Gregg Phillips, founder of Votestand, an advocacy group trying to prove millions of non-citizens voted illegally in the presidential election, got eviscerated by CNN host Chris Cuomo when he refused to show information or methodology that he says verifies his claims.
Some of their banter went like this.
Cuomo, "Either you know or you don't. I'm hearing that you think you'll be able to show it."
Phillips, "No, what you're hearing is that I know, you just don't believe that I know.'
Cuomo, "This is a very silly circle we're going in. You say you can prove it and I say 'Okay, I trust you. You can prove it, show me' and you say 'I will,' but you're not."
It continued on and on.
Cuomo said, "Why can I believe your conclusion if you won't show me your method or means or analysis."
After some back and forth, Cuomo said, "You understand logically, that doesn't go together?"
Phillips replied, "You can still reach a conclusion and then still verify."
Cuomo, "How do you know you're right?"
Phillips, "That's exactly what we're doing."
Cuomo, "Shouldn't you have waited to say you know for sure?"
After being humiliated, Phillips replied, "I'm not a politician. I'm just a guy. We're volunteers man."
This is how the entire fourteen-minute interview went.
Phillips made a splash in right wing circles, including Alex Jones when he tweeted this in November.
In his tweets he said he had already verified his data, but on CNN he refused to release any of his findings and then admitted they weren't finished yet.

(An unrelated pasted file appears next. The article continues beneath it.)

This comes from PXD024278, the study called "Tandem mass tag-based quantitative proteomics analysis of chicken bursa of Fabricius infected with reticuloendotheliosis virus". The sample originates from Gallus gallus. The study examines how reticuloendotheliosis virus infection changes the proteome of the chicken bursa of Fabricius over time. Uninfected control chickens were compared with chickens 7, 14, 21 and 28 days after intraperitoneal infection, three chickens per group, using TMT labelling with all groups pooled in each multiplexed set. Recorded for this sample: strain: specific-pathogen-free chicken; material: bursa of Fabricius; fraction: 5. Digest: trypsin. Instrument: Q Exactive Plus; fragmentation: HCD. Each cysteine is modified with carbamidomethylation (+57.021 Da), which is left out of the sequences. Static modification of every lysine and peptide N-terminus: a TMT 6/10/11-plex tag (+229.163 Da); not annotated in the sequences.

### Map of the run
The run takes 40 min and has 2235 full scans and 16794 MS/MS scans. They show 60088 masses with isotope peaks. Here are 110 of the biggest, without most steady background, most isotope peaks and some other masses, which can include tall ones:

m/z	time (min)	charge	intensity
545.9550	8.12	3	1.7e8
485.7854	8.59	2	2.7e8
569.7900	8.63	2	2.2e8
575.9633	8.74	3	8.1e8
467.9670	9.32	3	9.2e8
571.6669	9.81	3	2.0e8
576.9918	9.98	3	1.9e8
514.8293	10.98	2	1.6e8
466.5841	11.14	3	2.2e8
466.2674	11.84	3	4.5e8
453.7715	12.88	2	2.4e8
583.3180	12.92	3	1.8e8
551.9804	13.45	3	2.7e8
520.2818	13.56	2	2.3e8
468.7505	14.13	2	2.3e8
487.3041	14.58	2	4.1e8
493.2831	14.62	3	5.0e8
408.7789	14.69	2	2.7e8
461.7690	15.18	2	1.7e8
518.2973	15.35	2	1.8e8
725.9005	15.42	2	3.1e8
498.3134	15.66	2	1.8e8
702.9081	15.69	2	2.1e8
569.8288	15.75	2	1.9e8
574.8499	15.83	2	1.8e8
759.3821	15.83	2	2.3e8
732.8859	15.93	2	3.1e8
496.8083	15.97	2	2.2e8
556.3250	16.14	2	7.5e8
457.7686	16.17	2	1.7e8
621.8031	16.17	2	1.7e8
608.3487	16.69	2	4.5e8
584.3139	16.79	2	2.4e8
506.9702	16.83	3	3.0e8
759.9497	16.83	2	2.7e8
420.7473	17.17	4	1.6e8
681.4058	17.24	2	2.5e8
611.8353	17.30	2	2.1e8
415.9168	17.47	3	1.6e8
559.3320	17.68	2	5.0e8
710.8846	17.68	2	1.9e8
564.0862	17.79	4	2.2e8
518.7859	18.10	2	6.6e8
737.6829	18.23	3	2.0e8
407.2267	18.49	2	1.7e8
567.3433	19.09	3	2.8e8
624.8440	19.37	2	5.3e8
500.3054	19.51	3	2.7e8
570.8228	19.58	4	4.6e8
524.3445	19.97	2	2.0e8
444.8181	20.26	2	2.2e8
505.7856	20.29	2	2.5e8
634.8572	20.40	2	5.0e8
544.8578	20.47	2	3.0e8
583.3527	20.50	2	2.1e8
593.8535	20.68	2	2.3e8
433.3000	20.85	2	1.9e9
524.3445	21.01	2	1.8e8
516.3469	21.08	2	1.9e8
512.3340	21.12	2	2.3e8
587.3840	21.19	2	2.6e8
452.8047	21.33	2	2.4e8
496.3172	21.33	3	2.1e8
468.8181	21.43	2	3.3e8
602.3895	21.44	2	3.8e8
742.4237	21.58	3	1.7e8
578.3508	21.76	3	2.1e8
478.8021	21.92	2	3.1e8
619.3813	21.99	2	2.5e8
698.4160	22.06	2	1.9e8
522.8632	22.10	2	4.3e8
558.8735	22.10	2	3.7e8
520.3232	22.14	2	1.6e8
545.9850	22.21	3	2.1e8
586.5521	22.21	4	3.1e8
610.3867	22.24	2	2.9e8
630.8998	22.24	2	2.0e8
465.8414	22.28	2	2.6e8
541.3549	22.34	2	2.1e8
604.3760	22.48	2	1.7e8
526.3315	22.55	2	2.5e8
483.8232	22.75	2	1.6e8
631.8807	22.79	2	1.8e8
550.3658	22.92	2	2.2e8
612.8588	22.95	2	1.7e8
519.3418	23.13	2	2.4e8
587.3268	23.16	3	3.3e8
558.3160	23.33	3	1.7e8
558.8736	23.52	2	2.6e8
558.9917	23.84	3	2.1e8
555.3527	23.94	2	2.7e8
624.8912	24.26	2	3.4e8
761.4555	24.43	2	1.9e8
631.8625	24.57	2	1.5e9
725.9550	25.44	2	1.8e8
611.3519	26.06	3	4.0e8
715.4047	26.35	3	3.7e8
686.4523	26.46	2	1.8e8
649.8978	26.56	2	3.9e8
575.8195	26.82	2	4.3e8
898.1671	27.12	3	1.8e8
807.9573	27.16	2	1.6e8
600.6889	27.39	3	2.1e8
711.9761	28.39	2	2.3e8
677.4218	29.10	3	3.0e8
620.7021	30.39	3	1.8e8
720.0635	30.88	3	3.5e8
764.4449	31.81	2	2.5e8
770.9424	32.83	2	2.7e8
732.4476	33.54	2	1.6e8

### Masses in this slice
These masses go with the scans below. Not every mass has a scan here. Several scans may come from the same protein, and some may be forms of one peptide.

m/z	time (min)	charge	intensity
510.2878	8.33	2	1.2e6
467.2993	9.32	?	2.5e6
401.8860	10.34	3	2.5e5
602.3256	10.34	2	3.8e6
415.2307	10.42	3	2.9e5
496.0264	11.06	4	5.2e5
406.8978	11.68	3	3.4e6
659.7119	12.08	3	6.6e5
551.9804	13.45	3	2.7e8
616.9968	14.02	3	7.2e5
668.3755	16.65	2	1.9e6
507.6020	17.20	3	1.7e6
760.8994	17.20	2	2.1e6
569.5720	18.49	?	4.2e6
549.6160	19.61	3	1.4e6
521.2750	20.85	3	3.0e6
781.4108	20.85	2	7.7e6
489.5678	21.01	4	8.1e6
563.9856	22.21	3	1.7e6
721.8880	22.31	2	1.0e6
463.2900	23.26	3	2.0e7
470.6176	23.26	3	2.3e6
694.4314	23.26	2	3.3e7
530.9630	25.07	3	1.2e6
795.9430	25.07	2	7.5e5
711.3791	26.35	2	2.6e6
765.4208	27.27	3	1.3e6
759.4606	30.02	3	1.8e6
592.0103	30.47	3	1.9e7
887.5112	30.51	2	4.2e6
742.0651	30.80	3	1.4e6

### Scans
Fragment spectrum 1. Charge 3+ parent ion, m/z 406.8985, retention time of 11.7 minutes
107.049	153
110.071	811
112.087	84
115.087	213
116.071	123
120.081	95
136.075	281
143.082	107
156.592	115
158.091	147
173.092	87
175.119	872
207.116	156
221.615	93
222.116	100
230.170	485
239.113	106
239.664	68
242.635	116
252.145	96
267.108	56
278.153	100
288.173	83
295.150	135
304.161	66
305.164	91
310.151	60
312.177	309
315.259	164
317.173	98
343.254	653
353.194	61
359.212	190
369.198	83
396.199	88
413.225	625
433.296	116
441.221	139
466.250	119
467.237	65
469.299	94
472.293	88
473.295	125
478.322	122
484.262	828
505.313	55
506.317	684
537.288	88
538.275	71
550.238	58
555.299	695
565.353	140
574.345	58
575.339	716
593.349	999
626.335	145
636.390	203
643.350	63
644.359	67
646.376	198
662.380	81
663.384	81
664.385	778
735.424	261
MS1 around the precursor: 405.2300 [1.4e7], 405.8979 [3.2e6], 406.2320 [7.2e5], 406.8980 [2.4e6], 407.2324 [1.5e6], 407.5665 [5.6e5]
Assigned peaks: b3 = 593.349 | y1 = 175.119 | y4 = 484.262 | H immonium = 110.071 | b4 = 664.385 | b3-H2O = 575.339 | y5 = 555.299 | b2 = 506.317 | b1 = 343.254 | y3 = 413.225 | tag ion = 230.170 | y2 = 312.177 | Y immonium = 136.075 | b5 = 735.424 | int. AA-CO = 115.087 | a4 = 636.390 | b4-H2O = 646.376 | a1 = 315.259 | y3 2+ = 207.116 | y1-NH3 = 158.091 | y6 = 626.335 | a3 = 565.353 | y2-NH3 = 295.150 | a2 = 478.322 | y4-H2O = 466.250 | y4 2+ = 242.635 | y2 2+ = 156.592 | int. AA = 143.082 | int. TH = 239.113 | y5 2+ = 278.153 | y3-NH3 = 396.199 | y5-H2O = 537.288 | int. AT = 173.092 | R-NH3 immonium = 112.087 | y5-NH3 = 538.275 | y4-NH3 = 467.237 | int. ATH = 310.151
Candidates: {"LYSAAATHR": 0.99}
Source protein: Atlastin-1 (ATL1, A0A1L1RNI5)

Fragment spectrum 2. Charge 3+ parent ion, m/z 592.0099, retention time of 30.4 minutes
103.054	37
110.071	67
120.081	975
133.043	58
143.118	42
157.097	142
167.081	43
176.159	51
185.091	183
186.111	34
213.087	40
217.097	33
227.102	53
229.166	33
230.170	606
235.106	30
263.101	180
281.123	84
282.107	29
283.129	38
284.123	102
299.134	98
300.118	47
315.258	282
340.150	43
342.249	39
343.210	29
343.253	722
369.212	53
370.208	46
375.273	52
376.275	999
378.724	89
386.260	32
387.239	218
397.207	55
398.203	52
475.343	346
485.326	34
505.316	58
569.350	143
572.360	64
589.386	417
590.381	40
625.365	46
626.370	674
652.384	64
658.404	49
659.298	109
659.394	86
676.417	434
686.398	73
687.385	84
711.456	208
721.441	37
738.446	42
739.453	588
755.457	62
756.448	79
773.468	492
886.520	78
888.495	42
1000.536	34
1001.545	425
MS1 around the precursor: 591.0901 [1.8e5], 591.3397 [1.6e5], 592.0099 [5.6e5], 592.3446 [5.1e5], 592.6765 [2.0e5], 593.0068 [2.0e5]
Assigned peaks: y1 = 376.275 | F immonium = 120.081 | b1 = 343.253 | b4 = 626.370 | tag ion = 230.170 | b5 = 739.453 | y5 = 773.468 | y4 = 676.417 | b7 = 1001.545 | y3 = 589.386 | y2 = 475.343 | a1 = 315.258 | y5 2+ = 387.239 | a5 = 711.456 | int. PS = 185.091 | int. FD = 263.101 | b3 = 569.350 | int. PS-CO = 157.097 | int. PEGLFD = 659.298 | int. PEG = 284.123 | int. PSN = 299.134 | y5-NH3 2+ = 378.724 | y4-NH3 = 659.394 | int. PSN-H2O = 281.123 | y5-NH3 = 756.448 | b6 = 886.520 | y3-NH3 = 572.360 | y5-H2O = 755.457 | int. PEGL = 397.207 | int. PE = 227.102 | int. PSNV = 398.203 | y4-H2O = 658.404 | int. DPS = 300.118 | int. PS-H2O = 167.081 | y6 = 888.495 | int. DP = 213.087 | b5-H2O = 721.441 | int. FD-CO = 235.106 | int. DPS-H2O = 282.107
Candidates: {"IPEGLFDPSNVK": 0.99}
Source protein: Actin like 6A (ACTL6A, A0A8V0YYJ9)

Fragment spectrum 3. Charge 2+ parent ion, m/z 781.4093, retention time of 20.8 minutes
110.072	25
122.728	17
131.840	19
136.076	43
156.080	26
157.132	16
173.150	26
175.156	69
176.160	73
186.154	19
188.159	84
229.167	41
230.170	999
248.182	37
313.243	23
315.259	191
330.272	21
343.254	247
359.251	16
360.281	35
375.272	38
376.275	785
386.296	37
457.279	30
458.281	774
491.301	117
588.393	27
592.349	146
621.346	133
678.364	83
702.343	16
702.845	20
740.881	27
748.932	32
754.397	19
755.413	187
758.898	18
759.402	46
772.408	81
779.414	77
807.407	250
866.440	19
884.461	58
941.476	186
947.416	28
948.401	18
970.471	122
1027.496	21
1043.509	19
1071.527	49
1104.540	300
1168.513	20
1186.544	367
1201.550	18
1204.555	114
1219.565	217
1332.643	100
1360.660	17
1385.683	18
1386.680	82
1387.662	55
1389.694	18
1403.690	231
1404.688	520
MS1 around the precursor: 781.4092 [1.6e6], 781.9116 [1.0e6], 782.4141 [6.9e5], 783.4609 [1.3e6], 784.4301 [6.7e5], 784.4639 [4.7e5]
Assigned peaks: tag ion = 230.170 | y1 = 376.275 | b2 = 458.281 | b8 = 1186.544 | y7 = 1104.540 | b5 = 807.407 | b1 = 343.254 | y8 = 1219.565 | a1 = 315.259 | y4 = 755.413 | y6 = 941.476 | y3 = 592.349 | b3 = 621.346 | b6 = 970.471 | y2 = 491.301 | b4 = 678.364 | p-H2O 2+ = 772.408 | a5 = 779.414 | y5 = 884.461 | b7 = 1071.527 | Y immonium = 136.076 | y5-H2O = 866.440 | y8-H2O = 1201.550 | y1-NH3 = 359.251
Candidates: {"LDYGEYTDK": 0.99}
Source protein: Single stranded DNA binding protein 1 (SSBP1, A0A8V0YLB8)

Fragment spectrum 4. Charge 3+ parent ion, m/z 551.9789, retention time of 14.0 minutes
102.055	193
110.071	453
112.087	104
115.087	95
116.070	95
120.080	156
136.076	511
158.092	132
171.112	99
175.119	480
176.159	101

Phillips gave bizarre methodology and after saying they had verified all these illegals votes then said he needed several months to collate all his data.
Here's another charlatan that Trump is normalizing and transmitting because he made unfounded claims that Trump wants to believe are true.
Back in November, The Statesman proved Phillips was a carnival barker when he told them,
Phillips’ tweet was a statement of what he thinks he will be able to prove once he is able to analyze True the Vote’s 50-state, 180 million registered voter database when it is updated to reflect the election — not a statement, as it sounded, of what he was able to prove right now. Any legal action will wait for a Trump Justice Department.Phillips said he thought Twitter allowed that kind of latitude.
“When did a tweet become news?” Phillips told the American-Statesman. “I’m just like a guy. I’m an ordinary guy. There are billions of tweets every single day and because somebody picked it up, made something of something I wrote, all of a sudden the president-elect is talking about me?”
We are living in The Age of Fraud.
Yes, the fraud appears to be Gregg Phillips, who owes $100,000 in taxes and more:
The conservative activist cited by Donald Trump as an authority on voter fraud owes the US government more than $100,000 in unpaid taxes, was once accused of lying about his qualifications, and has faced several allegations of ethical impropriety.
The Age of Fraud, indeed.